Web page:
Firefighters Rescue Rocky Raccoon with Head Stuck in Sewer Cover

https://www.gannett-cdn.com/presto/2021/06/10/PDTF/ff00dbbc-1b54-4091-a035-61ddb05b072d-racoon_2_1.JPG?width=600&height=800&fit=crop&format=pjpg&auto=webp

Raccoon with head stuck in sewer cover rescued by Harrison Twp. Fire Department

Emma Stein Detroit Free Press

June 10, 2021

Lt. Brian Lorkowski has worked at the Harrison Township Fire Department for about 20 years, but on Tuesday he faced something he has never seen before: a raccoon with its head stuck in a sewer cover.

His department got the call from animal control and drove out to the scene on Clearview Drive and South River Road.

First, they tried putting soap around the raccoon’s neck, but it failed to get itself loose.

They were going to try to use brute force and saw the cover, but it’s made of cast iron so that would have put the raccoon at risk.

“So we didn’t want to do that,” said Lorkowski. “And you know, as you cut, the cast iron was getting hot, so we decided not to go that route, for the safety of the animal.”

Finally, after doing what anyone would do when faced with a new challenge, the Harrison Township Fire Department got creative and used the resources at their disposal.

“We had the homeowner bring out cooking oil,” Lorkowski said. “And that was enough to free the animal. We had someone hold the head kind of and then someone was on the other side pulling the body. And it was able to free itself.”

The raccoon was unharmed.

Contact Emma Stein at estein@freepress.com and follow her on Twitter at @_emmastein.

https://www.freep.com/story/news/local/michigan/macomb/2021/06/10/raccoon-head-stuck-sewer-harrison-township-fire-department/7639043002/

Burning Ring Of Fire

A Burning Ring Of Fire

Being born and raised in the South meant attending a Southern Baptist church. Not just “Baptist”, mind you, but “Southern” Baptist. There is a difference…

From the article: “And a small stretch of coast in the US, like in New Jersey and New York, are forecast to see the ‘Red Devil Horns’ in the sky also known as the crescent Sun.

Where as the eclipsed sun is first rising it looks like two separate pieces, like some sort of red horns piercing upward. Due to its shape, the phenomenon in history was described as an evil sunrise that looked like red horns of the Devil.”

THESE incredible images appear to show giant devil horns rising over the Persian Gulf during a solar eclipse.

THE ‘RED DEVIL HORNS’ RISING INTO THE CRESCENT MOON OF ISLAM OVER PERSIAN GULF ON DECEMBER 26, 2019 (https://www.nowtheendbegins.com/persian-gulf-red-devil-horns-iran-middle-east-world-war-3/)

I heard much about the Devil during that time, especially while attending “Vacation Bible School,” where I was called “Little Devil” so often I thought it was my name. An older and larger boy clubbed me after church one Sunday so I defended myself. All my father could say was, “Not at Church…” He was also fond of saying, “The world is going to Hell in a hand basket,” an expression heard frequently in the South ‘back in the day’. My Sunday go to meeting suit was ripped to Hell. It was worth it because that bully left me, and others, alone after that fight.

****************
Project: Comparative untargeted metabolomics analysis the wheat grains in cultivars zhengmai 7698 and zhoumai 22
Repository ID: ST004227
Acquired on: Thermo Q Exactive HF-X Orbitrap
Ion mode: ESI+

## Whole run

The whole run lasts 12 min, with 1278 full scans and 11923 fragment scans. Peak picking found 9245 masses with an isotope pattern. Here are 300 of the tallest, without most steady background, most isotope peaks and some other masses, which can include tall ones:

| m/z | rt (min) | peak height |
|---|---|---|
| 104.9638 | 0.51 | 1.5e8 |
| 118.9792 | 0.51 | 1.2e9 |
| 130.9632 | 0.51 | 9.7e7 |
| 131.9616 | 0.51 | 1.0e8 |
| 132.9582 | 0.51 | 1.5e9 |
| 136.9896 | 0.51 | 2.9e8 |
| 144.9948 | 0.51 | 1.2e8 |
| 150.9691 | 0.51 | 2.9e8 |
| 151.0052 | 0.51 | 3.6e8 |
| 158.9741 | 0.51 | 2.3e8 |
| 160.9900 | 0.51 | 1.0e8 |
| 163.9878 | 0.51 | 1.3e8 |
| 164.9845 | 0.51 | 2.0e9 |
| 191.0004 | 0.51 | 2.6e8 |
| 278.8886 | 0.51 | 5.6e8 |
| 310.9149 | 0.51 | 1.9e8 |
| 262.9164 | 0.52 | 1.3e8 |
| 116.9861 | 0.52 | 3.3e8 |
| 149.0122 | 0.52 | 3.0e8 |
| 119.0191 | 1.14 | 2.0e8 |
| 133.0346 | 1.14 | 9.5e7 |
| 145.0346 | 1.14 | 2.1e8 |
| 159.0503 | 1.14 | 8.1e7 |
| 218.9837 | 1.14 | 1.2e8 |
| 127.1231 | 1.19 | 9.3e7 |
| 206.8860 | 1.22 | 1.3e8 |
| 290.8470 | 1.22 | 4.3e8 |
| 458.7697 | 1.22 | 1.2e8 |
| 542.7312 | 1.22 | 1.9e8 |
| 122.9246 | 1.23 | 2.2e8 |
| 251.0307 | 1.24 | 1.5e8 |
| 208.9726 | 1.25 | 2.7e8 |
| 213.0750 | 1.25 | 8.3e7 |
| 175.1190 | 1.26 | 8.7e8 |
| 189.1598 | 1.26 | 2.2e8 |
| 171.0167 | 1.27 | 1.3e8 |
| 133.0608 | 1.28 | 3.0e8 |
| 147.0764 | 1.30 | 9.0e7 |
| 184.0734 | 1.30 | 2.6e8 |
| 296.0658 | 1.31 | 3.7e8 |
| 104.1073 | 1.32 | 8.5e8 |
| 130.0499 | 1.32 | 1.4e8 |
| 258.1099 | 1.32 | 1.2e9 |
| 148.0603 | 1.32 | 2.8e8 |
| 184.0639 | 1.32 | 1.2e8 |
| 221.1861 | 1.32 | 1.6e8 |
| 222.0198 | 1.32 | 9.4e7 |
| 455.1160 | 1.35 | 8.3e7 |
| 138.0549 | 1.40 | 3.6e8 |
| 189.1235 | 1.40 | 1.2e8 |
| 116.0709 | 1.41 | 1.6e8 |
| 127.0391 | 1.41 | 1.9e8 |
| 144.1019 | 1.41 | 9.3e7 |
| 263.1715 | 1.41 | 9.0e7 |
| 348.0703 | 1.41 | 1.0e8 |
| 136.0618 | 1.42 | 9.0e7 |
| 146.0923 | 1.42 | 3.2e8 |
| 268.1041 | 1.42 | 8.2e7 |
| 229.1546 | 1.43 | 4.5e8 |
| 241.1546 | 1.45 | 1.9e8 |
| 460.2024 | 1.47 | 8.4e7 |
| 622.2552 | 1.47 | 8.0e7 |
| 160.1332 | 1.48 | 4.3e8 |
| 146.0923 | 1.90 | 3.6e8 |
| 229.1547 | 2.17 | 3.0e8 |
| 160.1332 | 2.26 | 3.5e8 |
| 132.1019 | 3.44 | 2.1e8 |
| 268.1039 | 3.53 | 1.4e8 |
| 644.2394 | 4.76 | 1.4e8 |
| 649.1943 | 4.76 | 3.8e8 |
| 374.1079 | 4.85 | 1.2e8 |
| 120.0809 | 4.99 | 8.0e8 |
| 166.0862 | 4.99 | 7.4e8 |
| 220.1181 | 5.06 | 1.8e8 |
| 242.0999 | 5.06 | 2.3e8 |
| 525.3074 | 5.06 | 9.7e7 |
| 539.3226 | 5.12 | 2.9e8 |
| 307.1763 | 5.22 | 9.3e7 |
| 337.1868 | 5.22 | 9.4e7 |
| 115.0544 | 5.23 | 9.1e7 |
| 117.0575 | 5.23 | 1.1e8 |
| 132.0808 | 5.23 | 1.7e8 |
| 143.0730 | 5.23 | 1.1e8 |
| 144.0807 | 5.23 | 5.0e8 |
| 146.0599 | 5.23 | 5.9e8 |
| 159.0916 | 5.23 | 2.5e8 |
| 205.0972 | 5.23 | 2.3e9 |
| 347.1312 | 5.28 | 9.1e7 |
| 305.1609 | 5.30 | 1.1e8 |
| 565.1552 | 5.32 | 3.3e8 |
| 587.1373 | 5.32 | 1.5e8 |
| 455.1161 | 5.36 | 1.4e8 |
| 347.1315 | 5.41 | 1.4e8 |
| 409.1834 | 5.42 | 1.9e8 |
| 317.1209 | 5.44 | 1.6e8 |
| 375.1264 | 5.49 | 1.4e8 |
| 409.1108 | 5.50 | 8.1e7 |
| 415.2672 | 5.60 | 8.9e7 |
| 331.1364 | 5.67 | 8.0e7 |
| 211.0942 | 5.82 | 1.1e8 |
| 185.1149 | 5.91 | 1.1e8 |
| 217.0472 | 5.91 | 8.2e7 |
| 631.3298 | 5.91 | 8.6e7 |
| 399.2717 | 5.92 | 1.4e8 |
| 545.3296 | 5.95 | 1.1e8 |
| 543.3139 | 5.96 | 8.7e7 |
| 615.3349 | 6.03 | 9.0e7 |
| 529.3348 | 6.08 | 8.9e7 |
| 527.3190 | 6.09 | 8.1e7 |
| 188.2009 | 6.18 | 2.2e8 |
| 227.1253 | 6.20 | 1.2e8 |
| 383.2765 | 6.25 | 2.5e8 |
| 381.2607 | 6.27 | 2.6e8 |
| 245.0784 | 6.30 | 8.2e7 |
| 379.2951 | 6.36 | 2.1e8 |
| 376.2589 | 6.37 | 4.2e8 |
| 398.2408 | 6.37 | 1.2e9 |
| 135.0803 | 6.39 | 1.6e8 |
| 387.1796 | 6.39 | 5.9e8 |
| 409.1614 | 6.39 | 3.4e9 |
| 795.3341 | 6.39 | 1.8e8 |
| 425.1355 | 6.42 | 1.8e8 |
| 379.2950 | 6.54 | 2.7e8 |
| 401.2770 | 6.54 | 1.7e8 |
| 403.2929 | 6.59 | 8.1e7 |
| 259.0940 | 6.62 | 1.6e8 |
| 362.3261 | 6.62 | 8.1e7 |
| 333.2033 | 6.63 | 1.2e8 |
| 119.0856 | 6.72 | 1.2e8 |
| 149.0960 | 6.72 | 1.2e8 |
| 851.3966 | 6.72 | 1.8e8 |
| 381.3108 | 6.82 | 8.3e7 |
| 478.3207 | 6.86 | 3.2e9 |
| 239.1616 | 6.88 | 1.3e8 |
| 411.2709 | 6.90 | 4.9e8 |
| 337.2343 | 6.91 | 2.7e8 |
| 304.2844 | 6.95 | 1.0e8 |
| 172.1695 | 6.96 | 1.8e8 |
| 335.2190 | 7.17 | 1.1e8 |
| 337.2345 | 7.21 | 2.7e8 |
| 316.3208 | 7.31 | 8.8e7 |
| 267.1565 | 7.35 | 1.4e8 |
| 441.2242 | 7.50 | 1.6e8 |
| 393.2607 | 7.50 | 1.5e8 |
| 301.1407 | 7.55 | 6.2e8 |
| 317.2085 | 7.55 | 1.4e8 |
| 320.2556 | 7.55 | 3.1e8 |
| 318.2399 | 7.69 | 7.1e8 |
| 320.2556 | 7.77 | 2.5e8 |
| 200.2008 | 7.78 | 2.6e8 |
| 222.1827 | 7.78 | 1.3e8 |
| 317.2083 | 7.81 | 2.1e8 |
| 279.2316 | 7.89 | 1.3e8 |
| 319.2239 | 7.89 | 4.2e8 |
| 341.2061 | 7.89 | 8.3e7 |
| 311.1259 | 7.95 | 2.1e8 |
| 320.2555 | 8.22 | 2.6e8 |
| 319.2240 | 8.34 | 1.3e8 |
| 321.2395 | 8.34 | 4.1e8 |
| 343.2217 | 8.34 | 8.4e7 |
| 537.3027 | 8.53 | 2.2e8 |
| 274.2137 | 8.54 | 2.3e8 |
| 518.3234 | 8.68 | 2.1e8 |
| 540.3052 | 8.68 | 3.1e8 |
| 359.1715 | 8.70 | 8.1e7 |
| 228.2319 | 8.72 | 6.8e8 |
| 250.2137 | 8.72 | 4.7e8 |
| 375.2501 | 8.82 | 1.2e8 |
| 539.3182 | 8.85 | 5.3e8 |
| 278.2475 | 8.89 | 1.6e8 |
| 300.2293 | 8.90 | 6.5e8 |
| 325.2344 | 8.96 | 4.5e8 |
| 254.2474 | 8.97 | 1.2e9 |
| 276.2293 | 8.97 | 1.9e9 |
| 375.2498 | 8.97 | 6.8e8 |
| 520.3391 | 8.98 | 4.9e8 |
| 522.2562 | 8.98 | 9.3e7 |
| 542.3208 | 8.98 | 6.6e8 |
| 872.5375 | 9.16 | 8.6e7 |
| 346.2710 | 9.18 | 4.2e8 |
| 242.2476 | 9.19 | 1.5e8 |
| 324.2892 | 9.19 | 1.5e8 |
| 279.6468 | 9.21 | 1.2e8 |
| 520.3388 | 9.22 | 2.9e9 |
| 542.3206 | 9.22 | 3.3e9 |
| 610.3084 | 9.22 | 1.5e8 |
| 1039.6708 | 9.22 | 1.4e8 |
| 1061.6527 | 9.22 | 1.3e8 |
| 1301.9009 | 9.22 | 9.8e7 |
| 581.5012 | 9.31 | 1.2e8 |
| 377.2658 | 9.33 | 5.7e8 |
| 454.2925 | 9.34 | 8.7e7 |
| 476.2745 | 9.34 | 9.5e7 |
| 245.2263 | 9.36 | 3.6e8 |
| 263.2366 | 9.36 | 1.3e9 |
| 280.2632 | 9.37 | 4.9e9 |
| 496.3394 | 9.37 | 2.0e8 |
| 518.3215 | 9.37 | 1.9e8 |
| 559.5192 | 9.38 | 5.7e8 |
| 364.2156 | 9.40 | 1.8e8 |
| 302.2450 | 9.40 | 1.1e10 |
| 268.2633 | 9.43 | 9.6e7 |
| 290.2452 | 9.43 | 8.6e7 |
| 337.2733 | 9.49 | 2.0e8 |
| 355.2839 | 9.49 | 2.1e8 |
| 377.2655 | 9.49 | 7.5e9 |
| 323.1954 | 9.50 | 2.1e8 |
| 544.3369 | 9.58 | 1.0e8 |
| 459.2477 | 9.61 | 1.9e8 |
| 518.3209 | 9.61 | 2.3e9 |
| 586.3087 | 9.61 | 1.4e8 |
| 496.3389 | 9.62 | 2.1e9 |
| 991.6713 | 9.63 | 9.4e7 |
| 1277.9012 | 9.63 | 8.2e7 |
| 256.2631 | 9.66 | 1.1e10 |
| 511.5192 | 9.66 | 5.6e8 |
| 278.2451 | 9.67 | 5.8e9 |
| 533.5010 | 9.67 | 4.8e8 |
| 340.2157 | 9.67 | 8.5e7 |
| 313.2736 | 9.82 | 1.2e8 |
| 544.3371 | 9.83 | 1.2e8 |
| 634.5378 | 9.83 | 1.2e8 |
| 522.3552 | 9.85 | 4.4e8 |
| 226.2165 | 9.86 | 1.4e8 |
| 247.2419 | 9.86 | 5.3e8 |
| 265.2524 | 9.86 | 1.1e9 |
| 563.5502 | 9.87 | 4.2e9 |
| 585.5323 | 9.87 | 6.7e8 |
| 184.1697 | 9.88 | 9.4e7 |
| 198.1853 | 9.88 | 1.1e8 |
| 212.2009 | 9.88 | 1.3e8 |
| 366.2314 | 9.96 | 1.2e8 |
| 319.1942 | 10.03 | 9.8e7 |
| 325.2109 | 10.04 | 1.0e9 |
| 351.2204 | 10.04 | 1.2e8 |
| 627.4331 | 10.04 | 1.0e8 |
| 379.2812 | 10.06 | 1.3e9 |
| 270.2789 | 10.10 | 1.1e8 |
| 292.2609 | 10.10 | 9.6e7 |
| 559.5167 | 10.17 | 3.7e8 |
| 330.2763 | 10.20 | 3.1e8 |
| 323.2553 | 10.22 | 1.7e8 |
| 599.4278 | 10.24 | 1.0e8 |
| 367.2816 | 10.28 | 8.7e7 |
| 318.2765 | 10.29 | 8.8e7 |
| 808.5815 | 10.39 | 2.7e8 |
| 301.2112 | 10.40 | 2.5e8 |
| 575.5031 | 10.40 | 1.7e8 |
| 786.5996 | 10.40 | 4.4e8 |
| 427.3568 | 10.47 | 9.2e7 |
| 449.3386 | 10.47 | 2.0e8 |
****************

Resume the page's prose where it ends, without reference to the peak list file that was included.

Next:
We heard about being in the “end times” so frequently I did not think I would live to become an adult.

The article ends: “In the Biblical prophecies such astronomical phenomenon as a Blood Moon and eclipse of the Sun are foretold to happen in the future along with other signs as harbingers of the end-time. The Holy Bible in Acts chapter 2 says that, “The sun shall be turned into darkness, and the moon into blood, before the great and notable day of the Lord come. And these current celestial phenomenon we are seeing now along with distress among the nations over conflict in Israel and Jerusalem, remind us we are in the Last Days as we are nearing the end of this age.”

For seven decades I have been nearing “The end of this age.” It is not often in my thoughts, as I attempt to live in the “now.” I mean, if you think about it, what else is there?

R.E.M. Lyrics

“It’s The End Of The World As We Know It (And I Feel Fine)”

That’s great! It starts with an earthquake
Birds and snakes, an aeroplane
and Lenny Bruce is not afraid

Eye of a hurricane, listen to yourself churn
World serves its own needs, don’t mis-serve your own needs
Speed it up a notch, speed, grunt, no strength
The ladder starts to clatter with fear of height, down height
Wire in a fire, representing seven games
In a government for hire and a combat site
Left of west and coming in a hurry
With the furies breathing down your neck

Team by team reporters baffled, trump, tethered crop
Look at that low plane! Fine, then
Uh oh, overflow, population, Common Food
But it’ll do. Save yourself, serve yourself
World serves its own needs, listen to your heart bleed
Tell me with the rapture and the reverent in the right, right
You vitriolic, patriotic, slam, fight, bright light
Feeling pretty psyched

It’s the end of the world as we know it
It’s the end of the world as we know it
It’s the end of the world as we know it, and I feel fine

Six o’clock. TV hour
Don’t get caught in foreign tower
Slash and burn, return
Listen to yourself churn
Lock him in uniform and book burning, bloodletting
Every motive escalate. Automotive incinerate
Light a candle, light a votive
Step down, step down
Watch a heel crush, crush
Uh oh, this means no fear; cavalier
Renegade and steer clear!
A tournament, a tournament
A tournament of lies
Offer me solutions, offer me alternatives